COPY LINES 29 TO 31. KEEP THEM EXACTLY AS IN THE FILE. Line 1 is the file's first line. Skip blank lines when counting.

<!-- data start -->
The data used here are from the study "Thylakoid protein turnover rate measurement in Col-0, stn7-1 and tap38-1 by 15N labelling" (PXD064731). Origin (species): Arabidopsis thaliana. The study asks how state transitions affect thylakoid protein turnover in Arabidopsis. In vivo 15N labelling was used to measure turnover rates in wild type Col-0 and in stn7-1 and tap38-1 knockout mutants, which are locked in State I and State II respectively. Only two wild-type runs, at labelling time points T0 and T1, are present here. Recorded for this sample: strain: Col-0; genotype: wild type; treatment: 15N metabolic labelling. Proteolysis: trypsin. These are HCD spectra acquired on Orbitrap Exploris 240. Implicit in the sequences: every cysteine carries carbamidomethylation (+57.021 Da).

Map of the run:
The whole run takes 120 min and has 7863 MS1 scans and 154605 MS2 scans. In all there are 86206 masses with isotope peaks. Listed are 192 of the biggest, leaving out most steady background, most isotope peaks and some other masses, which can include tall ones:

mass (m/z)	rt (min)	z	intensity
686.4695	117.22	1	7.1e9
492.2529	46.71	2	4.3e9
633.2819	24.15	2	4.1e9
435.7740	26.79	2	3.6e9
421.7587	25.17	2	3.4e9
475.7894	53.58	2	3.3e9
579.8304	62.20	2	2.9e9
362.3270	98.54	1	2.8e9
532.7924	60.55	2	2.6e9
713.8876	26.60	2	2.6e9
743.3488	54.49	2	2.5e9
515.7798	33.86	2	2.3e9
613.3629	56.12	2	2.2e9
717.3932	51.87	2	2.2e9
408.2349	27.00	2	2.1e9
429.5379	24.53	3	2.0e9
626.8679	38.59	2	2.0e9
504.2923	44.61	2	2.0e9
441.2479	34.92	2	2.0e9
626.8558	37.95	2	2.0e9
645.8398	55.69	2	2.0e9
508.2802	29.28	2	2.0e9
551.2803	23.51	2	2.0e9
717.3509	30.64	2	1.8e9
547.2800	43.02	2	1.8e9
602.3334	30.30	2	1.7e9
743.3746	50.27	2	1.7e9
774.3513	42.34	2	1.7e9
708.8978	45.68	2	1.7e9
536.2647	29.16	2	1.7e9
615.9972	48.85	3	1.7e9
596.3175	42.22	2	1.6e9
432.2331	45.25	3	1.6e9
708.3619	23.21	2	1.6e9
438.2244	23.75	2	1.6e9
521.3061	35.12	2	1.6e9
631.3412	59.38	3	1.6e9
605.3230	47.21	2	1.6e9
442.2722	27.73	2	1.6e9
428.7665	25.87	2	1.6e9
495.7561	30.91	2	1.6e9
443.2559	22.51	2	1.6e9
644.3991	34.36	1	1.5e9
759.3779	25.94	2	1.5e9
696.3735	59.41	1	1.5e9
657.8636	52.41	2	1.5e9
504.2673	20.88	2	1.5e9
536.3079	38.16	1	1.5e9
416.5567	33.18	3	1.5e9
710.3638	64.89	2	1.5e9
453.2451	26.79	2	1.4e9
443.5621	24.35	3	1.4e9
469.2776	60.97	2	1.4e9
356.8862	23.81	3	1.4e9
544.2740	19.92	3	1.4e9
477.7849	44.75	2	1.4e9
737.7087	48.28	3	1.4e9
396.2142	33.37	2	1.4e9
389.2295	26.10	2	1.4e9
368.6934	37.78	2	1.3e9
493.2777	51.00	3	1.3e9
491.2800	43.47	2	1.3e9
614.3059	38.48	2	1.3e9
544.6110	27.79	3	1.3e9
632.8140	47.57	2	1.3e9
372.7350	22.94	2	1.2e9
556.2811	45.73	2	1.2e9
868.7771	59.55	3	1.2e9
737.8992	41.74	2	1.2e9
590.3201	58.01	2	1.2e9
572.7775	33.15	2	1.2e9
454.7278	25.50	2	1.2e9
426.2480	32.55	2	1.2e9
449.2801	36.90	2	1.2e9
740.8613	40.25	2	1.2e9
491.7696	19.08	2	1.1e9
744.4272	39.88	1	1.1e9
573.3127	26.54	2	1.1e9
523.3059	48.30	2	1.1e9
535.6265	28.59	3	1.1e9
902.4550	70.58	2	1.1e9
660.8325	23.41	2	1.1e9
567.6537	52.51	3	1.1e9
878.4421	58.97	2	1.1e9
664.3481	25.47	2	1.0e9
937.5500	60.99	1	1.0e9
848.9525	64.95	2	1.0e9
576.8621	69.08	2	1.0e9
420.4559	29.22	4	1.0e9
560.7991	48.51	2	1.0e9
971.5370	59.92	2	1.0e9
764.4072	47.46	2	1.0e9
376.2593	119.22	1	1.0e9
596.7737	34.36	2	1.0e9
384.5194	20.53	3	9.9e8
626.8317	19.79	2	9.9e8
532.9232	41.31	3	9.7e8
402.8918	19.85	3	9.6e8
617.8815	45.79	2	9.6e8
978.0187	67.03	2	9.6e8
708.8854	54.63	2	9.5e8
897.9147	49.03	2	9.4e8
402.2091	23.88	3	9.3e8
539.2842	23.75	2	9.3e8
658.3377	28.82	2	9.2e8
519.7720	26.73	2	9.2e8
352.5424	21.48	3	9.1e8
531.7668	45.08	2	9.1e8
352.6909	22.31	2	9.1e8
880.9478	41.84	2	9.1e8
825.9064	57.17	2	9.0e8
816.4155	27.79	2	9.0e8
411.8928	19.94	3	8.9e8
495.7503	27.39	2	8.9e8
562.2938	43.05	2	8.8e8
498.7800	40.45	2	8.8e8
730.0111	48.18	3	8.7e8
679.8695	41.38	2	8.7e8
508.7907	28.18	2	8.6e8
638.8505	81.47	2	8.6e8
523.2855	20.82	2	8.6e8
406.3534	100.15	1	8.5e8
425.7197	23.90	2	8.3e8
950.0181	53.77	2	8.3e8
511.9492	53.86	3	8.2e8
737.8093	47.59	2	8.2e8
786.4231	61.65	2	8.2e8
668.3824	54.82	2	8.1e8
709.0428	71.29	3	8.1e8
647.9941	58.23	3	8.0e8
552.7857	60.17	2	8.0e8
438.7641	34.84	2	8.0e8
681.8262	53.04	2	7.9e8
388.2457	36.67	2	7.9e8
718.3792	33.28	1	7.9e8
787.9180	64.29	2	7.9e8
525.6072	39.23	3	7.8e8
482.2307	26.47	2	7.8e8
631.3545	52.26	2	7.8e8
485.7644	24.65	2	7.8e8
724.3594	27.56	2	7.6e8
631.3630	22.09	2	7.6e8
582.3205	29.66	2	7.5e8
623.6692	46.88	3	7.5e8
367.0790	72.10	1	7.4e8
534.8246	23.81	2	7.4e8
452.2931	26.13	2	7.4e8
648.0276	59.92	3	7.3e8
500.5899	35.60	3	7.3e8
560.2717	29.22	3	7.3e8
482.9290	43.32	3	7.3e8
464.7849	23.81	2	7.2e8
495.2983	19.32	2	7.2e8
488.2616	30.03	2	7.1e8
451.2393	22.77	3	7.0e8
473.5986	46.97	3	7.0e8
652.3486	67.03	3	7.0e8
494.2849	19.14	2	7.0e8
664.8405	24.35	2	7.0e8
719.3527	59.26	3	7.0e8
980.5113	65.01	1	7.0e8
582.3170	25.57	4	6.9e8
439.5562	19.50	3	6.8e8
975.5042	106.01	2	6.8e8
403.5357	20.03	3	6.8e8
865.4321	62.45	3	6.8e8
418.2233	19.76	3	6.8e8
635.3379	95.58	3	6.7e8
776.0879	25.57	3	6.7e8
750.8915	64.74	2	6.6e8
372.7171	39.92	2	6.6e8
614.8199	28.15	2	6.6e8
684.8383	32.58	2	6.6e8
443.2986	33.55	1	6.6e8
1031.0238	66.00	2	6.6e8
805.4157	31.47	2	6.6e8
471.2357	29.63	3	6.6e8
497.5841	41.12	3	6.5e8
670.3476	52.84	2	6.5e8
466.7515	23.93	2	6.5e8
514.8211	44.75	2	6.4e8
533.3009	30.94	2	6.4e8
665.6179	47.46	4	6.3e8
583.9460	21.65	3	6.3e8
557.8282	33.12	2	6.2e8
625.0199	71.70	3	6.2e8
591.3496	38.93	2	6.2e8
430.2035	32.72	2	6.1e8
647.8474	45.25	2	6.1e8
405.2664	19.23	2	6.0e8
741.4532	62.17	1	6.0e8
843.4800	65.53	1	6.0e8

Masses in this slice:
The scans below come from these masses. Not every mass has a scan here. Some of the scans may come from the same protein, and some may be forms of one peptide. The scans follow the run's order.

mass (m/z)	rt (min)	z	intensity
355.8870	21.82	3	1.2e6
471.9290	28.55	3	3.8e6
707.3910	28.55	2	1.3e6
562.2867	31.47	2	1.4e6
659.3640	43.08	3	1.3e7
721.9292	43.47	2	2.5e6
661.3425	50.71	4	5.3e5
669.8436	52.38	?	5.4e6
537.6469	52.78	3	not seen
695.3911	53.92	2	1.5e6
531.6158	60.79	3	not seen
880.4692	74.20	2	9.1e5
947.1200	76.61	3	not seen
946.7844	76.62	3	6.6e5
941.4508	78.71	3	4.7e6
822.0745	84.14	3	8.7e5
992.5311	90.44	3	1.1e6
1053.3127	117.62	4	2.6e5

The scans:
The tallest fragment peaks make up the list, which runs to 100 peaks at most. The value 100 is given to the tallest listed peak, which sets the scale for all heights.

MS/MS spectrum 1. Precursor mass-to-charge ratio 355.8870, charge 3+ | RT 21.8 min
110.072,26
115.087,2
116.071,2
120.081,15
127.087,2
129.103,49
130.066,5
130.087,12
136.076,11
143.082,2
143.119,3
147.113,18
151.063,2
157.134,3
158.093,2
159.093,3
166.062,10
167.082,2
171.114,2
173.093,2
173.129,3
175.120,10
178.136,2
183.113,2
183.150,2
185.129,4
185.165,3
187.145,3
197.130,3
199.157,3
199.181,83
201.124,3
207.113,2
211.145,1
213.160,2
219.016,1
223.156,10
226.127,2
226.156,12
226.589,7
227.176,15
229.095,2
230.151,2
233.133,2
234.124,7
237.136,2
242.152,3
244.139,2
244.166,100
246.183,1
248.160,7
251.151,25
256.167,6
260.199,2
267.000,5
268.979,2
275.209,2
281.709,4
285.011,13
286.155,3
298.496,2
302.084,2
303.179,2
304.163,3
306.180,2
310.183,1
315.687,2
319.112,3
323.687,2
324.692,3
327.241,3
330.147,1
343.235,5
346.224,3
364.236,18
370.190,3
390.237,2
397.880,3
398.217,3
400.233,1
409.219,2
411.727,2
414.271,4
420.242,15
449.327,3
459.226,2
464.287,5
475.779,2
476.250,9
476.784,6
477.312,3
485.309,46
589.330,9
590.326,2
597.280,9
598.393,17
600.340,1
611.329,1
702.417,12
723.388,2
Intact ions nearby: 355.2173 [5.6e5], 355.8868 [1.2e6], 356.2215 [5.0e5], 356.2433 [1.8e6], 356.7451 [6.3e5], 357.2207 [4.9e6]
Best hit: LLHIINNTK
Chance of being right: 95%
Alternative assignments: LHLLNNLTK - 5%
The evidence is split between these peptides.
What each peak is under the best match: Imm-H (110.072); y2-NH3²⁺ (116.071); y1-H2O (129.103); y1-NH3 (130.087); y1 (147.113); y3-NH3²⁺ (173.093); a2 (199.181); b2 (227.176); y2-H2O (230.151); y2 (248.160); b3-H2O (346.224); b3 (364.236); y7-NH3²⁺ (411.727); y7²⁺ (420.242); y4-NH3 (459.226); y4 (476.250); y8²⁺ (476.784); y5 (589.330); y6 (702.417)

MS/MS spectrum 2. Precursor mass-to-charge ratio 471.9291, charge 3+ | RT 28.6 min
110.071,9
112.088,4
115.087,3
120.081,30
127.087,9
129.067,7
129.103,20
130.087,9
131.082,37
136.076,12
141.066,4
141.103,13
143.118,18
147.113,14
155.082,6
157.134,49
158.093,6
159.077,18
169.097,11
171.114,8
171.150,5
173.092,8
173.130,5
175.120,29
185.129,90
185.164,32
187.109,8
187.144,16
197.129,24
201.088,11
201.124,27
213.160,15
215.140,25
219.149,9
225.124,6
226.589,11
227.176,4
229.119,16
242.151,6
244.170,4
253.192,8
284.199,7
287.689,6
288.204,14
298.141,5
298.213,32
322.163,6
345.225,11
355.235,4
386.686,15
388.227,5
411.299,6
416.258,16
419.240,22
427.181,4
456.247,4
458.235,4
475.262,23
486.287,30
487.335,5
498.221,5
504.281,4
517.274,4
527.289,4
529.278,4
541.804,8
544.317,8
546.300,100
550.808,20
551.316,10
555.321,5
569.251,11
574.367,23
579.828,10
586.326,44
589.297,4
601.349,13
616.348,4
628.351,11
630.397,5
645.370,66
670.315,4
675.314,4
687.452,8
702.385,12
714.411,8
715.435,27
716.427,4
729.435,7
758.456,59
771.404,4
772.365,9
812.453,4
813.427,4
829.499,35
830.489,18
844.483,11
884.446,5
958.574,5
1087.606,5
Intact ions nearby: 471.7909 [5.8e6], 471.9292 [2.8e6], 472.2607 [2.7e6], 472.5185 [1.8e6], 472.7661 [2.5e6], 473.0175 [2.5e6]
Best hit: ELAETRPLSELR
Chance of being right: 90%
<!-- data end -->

547.2800	43.02	2	1.8e9
602.3334	30.30	2	1.7e9
743.3746	50.27	2	1.7e9